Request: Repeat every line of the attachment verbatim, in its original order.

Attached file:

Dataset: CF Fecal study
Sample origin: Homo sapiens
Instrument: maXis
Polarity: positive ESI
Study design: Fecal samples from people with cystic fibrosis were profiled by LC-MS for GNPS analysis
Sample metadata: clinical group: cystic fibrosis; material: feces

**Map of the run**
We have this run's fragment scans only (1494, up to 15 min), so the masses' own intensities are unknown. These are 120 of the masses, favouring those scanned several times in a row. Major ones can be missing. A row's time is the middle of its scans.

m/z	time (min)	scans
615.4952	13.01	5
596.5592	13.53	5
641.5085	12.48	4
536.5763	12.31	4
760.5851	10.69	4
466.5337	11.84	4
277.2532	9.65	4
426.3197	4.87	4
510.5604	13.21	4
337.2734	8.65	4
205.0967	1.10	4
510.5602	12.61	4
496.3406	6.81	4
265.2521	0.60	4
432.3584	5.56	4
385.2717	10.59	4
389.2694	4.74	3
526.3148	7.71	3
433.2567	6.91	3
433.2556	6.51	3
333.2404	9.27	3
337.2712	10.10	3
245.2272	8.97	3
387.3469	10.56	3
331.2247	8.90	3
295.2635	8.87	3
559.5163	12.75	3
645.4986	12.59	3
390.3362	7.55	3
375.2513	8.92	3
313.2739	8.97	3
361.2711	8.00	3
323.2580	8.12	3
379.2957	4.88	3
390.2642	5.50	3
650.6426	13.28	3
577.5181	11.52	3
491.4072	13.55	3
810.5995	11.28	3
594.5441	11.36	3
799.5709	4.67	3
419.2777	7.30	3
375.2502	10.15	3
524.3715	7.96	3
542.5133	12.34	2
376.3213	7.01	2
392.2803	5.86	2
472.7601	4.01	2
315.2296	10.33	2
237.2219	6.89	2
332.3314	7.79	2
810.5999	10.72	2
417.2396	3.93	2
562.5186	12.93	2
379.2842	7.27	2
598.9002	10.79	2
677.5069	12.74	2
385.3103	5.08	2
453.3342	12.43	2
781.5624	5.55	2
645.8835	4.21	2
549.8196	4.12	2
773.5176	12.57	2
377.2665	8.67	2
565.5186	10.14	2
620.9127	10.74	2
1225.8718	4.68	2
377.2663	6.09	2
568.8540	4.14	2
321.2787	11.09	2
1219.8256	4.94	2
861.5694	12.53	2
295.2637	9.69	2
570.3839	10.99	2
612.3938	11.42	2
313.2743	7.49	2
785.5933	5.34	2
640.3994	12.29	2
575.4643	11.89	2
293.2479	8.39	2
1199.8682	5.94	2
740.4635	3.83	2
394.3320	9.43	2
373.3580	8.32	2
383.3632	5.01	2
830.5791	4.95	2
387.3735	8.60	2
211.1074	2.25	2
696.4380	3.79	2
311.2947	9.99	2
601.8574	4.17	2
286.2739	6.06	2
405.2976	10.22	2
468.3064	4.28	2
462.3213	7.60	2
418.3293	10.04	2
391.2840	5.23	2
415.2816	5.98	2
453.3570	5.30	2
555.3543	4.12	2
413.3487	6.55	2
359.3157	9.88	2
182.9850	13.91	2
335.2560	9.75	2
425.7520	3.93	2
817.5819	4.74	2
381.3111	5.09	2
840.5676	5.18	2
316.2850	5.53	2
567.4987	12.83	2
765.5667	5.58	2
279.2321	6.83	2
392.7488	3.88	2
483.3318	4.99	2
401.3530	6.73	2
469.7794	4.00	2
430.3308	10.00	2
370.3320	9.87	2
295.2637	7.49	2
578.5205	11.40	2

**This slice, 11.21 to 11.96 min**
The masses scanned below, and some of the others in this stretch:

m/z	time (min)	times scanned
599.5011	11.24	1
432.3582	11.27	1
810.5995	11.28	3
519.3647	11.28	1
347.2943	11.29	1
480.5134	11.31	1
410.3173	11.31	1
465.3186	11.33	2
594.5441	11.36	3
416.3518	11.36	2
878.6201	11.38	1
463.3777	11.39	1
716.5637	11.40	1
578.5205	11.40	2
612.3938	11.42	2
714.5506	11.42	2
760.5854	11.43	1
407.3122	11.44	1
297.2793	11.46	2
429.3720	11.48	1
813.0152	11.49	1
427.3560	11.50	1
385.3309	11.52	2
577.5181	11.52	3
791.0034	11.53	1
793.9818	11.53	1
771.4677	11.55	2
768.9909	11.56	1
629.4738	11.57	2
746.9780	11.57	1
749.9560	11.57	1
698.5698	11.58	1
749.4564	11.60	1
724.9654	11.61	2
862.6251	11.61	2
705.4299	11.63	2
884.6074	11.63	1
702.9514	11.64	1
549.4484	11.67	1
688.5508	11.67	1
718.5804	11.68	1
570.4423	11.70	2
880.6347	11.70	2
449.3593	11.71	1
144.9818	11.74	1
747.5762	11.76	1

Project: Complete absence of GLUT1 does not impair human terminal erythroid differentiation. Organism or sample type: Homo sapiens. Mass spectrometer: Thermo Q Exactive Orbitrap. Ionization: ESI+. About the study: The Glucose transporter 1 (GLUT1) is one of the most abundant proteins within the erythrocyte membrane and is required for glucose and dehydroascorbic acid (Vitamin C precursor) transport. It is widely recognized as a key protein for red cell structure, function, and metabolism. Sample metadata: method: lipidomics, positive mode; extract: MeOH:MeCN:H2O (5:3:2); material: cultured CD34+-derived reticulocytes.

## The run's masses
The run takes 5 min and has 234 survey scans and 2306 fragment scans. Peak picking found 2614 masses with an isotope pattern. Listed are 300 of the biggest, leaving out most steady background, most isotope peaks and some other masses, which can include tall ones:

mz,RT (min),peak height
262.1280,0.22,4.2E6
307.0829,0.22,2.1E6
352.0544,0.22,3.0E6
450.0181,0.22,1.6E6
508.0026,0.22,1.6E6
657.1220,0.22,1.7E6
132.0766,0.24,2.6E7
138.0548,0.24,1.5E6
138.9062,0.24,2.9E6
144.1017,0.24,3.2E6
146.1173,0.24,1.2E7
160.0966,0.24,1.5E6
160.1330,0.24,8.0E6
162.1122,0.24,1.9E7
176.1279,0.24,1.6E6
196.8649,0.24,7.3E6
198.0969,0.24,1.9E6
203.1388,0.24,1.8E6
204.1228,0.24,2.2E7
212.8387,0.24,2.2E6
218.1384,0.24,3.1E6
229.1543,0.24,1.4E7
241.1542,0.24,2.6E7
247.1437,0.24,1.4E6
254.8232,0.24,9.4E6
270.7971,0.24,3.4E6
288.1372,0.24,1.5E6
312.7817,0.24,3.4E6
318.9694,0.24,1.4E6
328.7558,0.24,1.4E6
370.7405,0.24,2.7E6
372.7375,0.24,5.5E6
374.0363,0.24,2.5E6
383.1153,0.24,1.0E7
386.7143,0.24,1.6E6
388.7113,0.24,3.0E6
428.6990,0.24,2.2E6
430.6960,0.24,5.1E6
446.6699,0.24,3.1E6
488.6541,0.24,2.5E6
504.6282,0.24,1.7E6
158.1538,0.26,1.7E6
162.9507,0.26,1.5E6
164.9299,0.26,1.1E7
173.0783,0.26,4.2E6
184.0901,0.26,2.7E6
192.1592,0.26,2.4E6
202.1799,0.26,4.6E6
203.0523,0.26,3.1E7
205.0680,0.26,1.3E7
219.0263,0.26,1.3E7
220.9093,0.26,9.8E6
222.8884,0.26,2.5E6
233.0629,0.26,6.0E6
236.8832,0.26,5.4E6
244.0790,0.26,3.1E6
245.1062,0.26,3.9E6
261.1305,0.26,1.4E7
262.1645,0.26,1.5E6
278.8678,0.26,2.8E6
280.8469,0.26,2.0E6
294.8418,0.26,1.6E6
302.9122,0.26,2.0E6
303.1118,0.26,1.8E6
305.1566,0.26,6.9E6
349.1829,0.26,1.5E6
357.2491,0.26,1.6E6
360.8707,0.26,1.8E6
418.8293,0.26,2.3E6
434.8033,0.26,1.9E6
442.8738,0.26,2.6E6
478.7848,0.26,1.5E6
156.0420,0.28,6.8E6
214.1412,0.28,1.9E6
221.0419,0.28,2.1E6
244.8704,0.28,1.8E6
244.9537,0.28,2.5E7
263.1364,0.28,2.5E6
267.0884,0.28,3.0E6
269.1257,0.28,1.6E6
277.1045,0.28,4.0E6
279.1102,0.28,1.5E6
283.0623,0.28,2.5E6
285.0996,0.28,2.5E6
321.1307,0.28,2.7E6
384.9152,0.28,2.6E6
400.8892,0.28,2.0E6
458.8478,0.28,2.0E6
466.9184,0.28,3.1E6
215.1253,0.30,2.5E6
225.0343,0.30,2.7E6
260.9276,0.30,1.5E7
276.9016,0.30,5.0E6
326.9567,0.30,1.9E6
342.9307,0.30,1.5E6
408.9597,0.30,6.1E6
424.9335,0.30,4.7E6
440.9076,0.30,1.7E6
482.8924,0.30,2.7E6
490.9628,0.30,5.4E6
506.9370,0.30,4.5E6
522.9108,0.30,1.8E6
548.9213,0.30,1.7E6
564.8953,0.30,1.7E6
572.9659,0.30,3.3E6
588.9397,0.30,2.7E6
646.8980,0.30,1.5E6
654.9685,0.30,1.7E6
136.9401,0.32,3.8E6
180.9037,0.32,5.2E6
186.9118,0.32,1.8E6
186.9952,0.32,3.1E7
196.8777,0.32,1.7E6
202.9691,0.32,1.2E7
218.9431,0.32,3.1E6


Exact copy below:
Dataset: CF Fecal study
Sample origin: Homo sapiens
Instrument: maXis
Polarity: positive ESI
Study design: Fecal samples from people with cystic fibrosis were profiled by LC-MS for GNPS analysis
Sample metadata: clinical group: cystic fibrosis; material: feces

**Map of the run**
We have this run's fragment scans only (1494, up to 15 min), so the masses' own intensities are unknown. These are 120 of the masses, favouring those scanned several times in a row. Major ones can be missing. A row's time is the middle of its scans.

m/z	time (min)	scans
615.4952	13.01	5
596.5592	13.53	5
641.5085	12.48	4
536.5763	12.31	4
760.5851	10.69	4
466.5337	11.84	4
277.2532	9.65	4
426.3197	4.87	4
510.5604	13.21	4
337.2734	8.65	4
205.0967	1.10	4
510.5602	12.61	4
496.3406	6.81	4
265.2521	0.60	4
432.3584	5.56	4
385.2717	10.59	4
389.2694	4.74	3
526.3148	7.71	3
433.2567	6.91	3
433.2556	6.51	3
333.2404	9.27	3
337.2712	10.10	3
245.2272	8.97	3
387.3469	10.56	3
331.2247	8.90	3
295.2635	8.87	3
559.5163	12.75	3
645.4986	12.59	3
390.3362	7.55	3
375.2513	8.92	3
313.2739	8.97	3
361.2711	8.00	3
323.2580	8.12	3
379.2957	4.88	3
390.2642	5.50	3
650.6426	13.28	3
577.5181	11.52	3
491.4072	13.55	3
810.5995	11.28	3
594.5441	11.36	3
799.5709	4.67	3
419.2777	7.30	3
375.2502	10.15	3
524.3715	7.96	3
542.5133	12.34	2
376.3213	7.01	2
392.2803	5.86	2
472.7601	4.01	2
315.2296	10.33	2
237.2219	6.89	2
332.3314	7.79	2
810.5999	10.72	2
417.2396	3.93	2
562.5186	12.93	2
379.2842	7.27	2
598.9002	10.79	2
677.5069	12.74	2
385.3103	5.08	2
453.3342	12.43	2
781.5624	5.55	2
645.8835	4.21	2
549.8196	4.12	2
773.5176	12.57	2
377.2665	8.67	2
565.5186	10.14	2
620.9127	10.74	2
1225.8718	4.68	2
377.2663	6.09	2
568.8540	4.14	2
321.2787	11.09	2
1219.8256	4.94	2
861.5694	12.53	2
295.2637	9.69	2
570.3839	10.99	2
612.3938	11.42	2
313.2743	7.49	2
785.5933	5.34	2
640.3994	12.29	2
575.4643	11.89	2
293.2479	8.39	2
1199.8682	5.94	2
740.4635	3.83	2
394.3320	9.43	2
373.3580	8.32	2
383.3632	5.01	2
830.5791	4.95	2
387.3735	8.60	2
211.1074	2.25	2
696.4380	3.79	2
311.2947	9.99	2
601.8574	4.17	2
286.2739	6.06	2
405.2976	10.22	2
468.3064	4.28	2
462.3213	7.60	2
418.3293	10.04	2
391.2840	5.23	2
415.2816	5.98	2
453.3570	5.30	2
555.3543	4.12	2
413.3487	6.55	2
359.3157	9.88	2
182.9850	13.91	2
335.2560	9.75	2
425.7520	3.93	2
817.5819	4.74	2
381.3111	5.09	2
840.5676	5.18	2
316.2850	5.53	2
567.4987	12.83	2
765.5667	5.58	2
279.2321	6.83	2
392.7488	3.88	2
483.3318	4.99	2
401.3530	6.73	2
469.7794	4.00	2
430.3308	10.00	2
370.3320	9.87	2
295.2637	7.49	2
578.5205	11.40	2

**This slice, 11.21 to 11.96 min**
The masses scanned below, and some of the others in this stretch:

m/z	time (min)	times scanned
599.5011	11.24	1
432.3582	11.27	1
810.5995	11.28	3
519.3647	11.28	1
347.2943	11.29	1
480.5134	11.31	1
410.3173	11.31	1
465.3186	11.33	2
594.5441	11.36	3
416.3518	11.36	2
878.6201	11.38	1
463.3777	11.39	1
716.5637	11.40	1
578.5205	11.40	2
612.3938	11.42	2
714.5506	11.42	2
760.5854	11.43	1
407.3122	11.44	1
297.2793	11.46	2
429.3720	11.48	1
813.0152	11.49	1
427.3560	11.50	1
385.3309	11.52	2
577.5181	11.52	3
791.0034	11.53	1
793.9818	11.53	1
771.4677	11.55	2
768.9909	11.56	1
629.4738	11.57	2
746.9780	11.57	1
749.9560	11.57	1
698.5698	11.58	1
749.4564	11.60	1
724.9654	11.61	2
862.6251	11.61	2
705.4299	11.63	2
884.6074	11.63	1
702.9514	11.64	1
549.4484	11.67	1
688.5508	11.67	1
718.5804	11.68	1
570.4423	11.70	2
880.6347	11.70	2
449.3593	11.71	1
144.9818	11.74	1
747.5762	11.76	1

Project: Complete absence of GLUT1 does not impair human terminal erythroid differentiation. Organism or sample type: Homo sapiens. Mass spectrometer: Thermo Q Exactive Orbitrap. Ionization: ESI+. About the study: The Glucose transporter 1 (GLUT1) is one of the most abundant proteins within the erythrocyte membrane and is required for glucose and dehydroascorbic acid (Vitamin C precursor) transport. It is widely recognized as a key protein for red cell structure, function, and metabolism. Sample metadata: method: lipidomics, positive mode; extract: MeOH:MeCN:H2O (5:3:2); material: cultured CD34+-derived reticulocytes.

## The run's masses
The run takes 5 min and has 234 survey scans and 2306 fragment scans. Peak picking found 2614 masses with an isotope pattern. Listed are 300 of the biggest, leaving out most steady background, most isotope peaks and some other masses, which can include tall ones:

mz,RT (min),peak height
262.1280,0.22,4.2E6
307.0829,0.22,2.1E6
352.0544,0.22,3.0E6
450.0181,0.22,1.6E6
508.0026,0.22,1.6E6
657.1220,0.22,1.7E6
132.0766,0.24,2.6E7
138.0548,0.24,1.5E6
138.9062,0.24,2.9E6
144.1017,0.24,3.2E6
146.1173,0.24,1.2E7
160.0966,0.24,1.5E6
160.1330,0.24,8.0E6
162.1122,0.24,1.9E7
176.1279,0.24,1.6E6
196.8649,0.24,7.3E6
198.0969,0.24,1.9E6
203.1388,0.24,1.8E6
204.1228,0.24,2.2E7
212.8387,0.24,2.2E6
218.1384,0.24,3.1E6
229.1543,0.24,1.4E7
241.1542,0.24,2.6E7
247.1437,0.24,1.4E6
254.8232,0.24,9.4E6
270.7971,0.24,3.4E6
288.1372,0.24,1.5E6
312.7817,0.24,3.4E6
318.9694,0.24,1.4E6
328.7558,0.24,1.4E6
370.7405,0.24,2.7E6
372.7375,0.24,5.5E6
374.0363,0.24,2.5E6
383.1153,0.24,1.0E7
386.7143,0.24,1.6E6
388.7113,0.24,3.0E6
428.6990,0.24,2.2E6
430.6960,0.24,5.1E6
446.6699,0.24,3.1E6
488.6541,0.24,2.5E6
504.6282,0.24,1.7E6
158.1538,0.26,1.7E6
162.9507,0.26,1.5E6
164.9299,0.26,1.1E7
173.0783,0.26,4.2E6
184.0901,0.26,2.7E6
192.1592,0.26,2.4E6
202.1799,0.26,4.6E6
203.0523,0.26,3.1E7
205.0680,0.26,1.3E7
219.0263,0.26,1.3E7
220.9093,0.26,9.8E6
222.8884,0.26,2.5E6
233.0629,0.26,6.0E6
236.8832,0.26,5.4E6
244.0790,0.26,3.1E6
245.1062,0.26,3.9E6
261.1305,0.26,1.4E7
262.1645,0.26,1.5E6
278.8678,0.26,2.8E6
280.8469,0.26,2.0E6
294.8418,0.26,1.6E6
302.9122,0.26,2.0E6
303.1118,0.26,1.8E6
305.1566,0.26,6.9E6
349.1829,0.26,1.5E6
357.2491,0.26,1.6E6
360.8707,0.26,1.8E6
418.8293,0.26,2.3E6
434.8033,0.26,1.9E6
442.8738,0.26,2.6E6
478.7848,0.26,1.5E6
156.0420,0.28,6.8E6
214.1412,0.28,1.9E6
221.0419,0.28,2.1E6
244.8704,0.28,1.8E6
244.9537,0.28,2.5E7
263.1364,0.28,2.5E6
267.0884,0.28,3.0E6
269.1257,0.28,1.6E6
277.1045,0.28,4.0E6
279.1102,0.28,1.5E6
283.0623,0.28,2.5E6
285.0996,0.28,2.5E6
321.1307,0.28,2.7E6
384.9152,0.28,2.6E6
400.8892,0.28,2.0E6
458.8478,0.28,2.0E6
466.9184,0.28,3.1E6
215.1253,0.30,2.5E6
225.0343,0.30,2.7E6
260.9276,0.30,1.5E7
276.9016,0.30,5.0E6
326.9567,0.30,1.9E6
342.9307,0.30,1.5E6
408.9597,0.30,6.1E6
424.9335,0.30,4.7E6
440.9076,0.30,1.7E6
482.8924,0.30,2.7E6
490.9628,0.30,5.4E6
506.9370,0.30,4.5E6
522.9108,0.30,1.8E6
548.9213,0.30,1.7E6
564.8953,0.30,1.7E6
572.9659,0.30,3.3E6
588.9397,0.30,2.7E6
646.8980,0.30,1.5E6
654.9685,0.30,1.7E6
136.9401,0.32,3.8E6
180.9037,0.32,5.2E6
186.9118,0.32,1.8E6
186.9952,0.32,3.1E7
196.8777,0.32,1.7E6
202.9691,0.32,1.2E7
218.9431,0.32,3.1E6